After missing its original deadline, the working group Speaker John Boehner (R-OH) tasked with solving the surge of illegal alien minors at the Southern border finally released its plan last week. As expected, the group issued 12 policy recommendations rather than legislative text. (See FAIR Legislative Update, July 22, 2014) The group's leader, Rep. Kay Granger (R-TX), praised the recommendations, calling them "common-sense, compassionate, but tough solutions" that "reflect the immediate crisis." (Granger Press Release, July 23, 2014) Granger urged the quick adoption of the recommendations, saying, "It has to get done by the August recess." (National Journal, July 23, 2014)
Unfortunately, the working group's recommendations include flawed policies from several immigration bills already introduced this Congress. First, the group makes several recommendations regarding a plan to achieve operation control of the Southern border that are incorporated from Homeland Security Chairman Michael McCaul's (R-TX) border bill (H.R. 1417), which is co-sponsored by fellow Texan and longtime amnesty advocate Rep. Sheila Jackson Lee (D-TX). (See Border Group Recommendations) Unfortunately, H.R. 1417 shares many of the same problems with the Senate amnesty bill (S. 744) and was even incorporated as the "border security" provision for House Minority Leader Nancy Pelosi's (D-CA) "comprehensive" immigration reform bill (H.R. 15). (See FAIR Summary of H.R. 1417; FAIR Legislative Update, Oct. 9, 2013)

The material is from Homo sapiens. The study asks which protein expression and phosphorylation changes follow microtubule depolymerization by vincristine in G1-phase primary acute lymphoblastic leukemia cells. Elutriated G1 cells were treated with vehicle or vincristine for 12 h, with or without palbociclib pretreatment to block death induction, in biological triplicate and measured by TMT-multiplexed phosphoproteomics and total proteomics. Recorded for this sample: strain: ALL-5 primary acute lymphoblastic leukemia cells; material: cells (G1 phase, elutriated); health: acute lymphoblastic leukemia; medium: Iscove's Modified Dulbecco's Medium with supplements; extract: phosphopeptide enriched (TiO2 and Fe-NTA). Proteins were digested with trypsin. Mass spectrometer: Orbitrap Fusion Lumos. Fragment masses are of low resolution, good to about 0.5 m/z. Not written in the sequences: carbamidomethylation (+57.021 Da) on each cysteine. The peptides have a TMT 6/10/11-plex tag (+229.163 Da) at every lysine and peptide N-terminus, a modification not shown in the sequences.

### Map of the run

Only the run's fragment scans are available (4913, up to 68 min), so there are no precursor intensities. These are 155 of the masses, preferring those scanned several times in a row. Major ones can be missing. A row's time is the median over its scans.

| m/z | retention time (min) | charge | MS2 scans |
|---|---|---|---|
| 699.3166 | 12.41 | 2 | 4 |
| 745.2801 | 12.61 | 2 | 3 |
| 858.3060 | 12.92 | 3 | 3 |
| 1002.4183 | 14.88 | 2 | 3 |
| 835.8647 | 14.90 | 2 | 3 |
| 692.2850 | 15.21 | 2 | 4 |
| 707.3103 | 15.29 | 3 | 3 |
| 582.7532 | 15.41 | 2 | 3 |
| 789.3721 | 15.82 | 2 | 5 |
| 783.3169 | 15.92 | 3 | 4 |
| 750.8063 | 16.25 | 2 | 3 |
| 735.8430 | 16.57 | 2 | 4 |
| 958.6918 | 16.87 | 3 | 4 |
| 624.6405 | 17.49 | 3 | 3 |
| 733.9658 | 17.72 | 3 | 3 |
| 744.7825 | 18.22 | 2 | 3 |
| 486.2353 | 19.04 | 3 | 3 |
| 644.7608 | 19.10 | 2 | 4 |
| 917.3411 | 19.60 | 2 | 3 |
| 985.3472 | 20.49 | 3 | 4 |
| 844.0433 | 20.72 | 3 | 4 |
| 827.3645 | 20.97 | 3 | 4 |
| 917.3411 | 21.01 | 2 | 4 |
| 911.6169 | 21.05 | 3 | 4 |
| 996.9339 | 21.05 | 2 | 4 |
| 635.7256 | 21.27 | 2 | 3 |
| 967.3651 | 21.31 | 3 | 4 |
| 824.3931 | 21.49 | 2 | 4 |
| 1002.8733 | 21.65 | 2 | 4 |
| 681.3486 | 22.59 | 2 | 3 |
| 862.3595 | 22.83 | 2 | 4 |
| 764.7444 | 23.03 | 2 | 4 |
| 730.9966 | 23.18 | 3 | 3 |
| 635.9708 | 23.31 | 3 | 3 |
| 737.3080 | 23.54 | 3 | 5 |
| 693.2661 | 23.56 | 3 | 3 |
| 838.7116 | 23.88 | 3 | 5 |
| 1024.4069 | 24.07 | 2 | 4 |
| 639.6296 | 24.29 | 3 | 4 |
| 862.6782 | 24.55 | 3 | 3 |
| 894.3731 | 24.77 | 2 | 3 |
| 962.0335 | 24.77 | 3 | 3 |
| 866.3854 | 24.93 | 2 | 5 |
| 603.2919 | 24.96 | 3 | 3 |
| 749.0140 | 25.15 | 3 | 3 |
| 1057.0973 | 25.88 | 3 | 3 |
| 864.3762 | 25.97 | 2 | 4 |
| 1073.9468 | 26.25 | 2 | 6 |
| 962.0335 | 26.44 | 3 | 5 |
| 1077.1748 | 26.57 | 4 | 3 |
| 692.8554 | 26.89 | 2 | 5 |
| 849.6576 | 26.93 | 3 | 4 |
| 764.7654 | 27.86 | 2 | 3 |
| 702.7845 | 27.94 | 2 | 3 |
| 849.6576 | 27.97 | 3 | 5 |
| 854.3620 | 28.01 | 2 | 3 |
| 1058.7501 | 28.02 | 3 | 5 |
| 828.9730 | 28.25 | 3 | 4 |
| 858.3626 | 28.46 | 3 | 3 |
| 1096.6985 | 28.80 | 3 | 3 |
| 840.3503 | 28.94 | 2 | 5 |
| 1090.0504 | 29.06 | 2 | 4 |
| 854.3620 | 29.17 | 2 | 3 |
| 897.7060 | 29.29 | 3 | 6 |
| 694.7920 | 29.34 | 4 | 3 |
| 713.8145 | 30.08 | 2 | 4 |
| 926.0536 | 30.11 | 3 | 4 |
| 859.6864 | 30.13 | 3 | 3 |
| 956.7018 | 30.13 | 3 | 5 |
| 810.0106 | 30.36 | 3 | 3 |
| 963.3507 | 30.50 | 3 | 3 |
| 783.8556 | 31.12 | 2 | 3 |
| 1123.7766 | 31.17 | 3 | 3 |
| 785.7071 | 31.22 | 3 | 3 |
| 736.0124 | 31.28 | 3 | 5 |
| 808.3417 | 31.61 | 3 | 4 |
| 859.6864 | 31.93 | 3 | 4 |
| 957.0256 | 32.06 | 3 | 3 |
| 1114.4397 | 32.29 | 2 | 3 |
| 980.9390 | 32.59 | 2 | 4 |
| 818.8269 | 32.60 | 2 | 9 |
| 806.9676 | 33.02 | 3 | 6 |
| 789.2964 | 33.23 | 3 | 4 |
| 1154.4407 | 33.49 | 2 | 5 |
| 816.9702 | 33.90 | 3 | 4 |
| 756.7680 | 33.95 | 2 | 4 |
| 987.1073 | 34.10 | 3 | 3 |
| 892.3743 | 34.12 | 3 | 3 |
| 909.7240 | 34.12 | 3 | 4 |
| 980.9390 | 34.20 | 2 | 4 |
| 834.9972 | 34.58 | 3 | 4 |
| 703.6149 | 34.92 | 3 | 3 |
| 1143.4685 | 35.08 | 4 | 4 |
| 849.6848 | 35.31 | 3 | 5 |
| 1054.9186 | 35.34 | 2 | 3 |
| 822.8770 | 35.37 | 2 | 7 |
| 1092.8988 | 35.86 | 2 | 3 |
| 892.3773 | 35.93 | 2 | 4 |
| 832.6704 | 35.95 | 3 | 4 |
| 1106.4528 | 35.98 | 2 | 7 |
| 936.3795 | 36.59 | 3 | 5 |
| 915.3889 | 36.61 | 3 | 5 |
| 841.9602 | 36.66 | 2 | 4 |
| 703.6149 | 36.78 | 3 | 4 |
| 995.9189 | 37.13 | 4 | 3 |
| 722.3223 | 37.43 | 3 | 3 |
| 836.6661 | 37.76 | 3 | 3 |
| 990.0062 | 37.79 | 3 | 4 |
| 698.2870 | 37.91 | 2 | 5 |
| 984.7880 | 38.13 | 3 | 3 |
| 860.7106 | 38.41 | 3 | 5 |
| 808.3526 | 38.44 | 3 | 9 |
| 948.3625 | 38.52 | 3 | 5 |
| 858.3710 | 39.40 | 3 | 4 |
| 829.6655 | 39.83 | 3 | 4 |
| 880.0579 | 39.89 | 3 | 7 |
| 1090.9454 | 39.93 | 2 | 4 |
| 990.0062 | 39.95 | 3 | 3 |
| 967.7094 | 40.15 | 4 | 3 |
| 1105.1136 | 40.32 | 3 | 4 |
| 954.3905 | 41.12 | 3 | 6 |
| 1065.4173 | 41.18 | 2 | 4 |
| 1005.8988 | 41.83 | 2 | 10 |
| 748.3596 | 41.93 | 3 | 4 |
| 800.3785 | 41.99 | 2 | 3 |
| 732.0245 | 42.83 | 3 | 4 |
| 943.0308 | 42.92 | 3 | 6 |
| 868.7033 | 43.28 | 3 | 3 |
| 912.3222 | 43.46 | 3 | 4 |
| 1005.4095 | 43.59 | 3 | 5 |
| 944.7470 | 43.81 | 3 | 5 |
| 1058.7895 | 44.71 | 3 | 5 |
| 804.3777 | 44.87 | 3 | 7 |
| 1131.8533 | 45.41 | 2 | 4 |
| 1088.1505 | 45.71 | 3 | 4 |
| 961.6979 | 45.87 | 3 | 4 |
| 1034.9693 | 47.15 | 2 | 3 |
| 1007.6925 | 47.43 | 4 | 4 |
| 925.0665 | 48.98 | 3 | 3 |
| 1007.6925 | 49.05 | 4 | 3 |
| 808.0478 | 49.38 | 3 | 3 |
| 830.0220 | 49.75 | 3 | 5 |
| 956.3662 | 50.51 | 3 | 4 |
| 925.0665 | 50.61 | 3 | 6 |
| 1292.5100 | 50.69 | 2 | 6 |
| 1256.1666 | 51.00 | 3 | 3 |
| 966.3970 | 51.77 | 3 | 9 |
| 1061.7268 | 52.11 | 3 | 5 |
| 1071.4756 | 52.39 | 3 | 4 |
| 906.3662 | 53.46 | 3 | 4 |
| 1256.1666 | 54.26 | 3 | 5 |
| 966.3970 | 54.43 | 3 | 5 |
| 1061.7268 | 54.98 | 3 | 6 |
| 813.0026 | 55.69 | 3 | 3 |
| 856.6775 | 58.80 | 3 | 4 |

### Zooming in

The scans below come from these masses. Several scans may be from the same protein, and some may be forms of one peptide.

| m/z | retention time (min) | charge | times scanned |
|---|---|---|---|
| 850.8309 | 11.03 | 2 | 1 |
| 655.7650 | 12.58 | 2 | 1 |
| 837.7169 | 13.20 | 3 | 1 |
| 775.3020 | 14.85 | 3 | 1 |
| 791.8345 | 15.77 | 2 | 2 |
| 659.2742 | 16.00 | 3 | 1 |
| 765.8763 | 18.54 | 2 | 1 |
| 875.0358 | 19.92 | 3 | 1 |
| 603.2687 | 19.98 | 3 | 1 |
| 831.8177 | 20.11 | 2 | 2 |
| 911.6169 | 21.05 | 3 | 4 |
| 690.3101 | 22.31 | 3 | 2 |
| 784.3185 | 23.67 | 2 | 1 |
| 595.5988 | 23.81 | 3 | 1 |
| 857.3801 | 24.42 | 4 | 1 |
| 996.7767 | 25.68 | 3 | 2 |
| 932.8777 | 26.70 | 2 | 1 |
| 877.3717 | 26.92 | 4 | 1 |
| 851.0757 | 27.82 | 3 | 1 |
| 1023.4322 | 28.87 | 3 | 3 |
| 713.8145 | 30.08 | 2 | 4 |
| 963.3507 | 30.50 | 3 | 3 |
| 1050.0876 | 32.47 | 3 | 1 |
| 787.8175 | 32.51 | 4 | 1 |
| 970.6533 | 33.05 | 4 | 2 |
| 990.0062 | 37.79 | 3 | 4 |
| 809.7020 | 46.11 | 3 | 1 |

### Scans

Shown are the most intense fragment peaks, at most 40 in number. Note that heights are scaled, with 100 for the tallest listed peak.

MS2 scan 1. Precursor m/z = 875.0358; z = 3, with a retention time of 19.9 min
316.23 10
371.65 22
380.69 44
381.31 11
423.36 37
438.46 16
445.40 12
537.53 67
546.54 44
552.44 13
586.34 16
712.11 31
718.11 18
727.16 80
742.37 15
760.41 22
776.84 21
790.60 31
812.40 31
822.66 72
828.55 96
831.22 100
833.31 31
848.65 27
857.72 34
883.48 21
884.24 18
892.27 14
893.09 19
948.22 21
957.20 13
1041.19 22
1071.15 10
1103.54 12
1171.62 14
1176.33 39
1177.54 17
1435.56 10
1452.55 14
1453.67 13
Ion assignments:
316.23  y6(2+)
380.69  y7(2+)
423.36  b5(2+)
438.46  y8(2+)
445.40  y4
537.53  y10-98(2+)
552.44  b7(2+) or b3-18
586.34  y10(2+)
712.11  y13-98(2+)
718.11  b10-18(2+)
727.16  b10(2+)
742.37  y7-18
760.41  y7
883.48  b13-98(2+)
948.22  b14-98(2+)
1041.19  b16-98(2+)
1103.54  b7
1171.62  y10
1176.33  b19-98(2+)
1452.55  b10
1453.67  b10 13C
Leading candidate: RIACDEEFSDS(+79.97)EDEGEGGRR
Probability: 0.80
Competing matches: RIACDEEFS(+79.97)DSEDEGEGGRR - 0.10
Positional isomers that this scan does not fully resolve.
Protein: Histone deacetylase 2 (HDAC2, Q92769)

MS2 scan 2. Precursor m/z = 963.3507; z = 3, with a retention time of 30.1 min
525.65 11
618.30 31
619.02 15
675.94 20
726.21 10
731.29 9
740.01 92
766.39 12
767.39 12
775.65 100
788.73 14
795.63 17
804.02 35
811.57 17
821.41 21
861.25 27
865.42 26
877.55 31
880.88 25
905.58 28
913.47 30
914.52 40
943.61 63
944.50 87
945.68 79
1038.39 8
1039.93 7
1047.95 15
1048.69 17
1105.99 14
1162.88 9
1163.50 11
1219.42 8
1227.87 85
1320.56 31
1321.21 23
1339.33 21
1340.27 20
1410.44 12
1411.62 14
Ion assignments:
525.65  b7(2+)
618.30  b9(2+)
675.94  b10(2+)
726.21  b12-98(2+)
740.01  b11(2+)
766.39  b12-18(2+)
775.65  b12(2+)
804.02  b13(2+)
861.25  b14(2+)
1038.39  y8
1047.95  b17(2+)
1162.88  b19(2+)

Additionally, the group adopts Sen. John Cornyn (R-TX) and Rep. Henry Cuellar's (D-TX) HUMANE Act. (See Border Group Recommendations) While attempting to make changes to the 2008 anti-trafficking law, the bill needlessly adds new, cumbersome layers to the way the Department of Homeland Security (DHS) processes unaccompanied alien minors. These extra processes benefit illegal aliens and immigration lawyers, but not the American people. (See FAIR's Summary of the HUMANE Act)
Notably, the working group also fails to call to an end of Obama's administrative amnesty program known as Deferred Action for Childhood Arrivals (DACA) or any other measures relating to humanitarian parole, parole-in-place, asylum/refugee law, etc. that would curtail the president's administrative amnesty programs.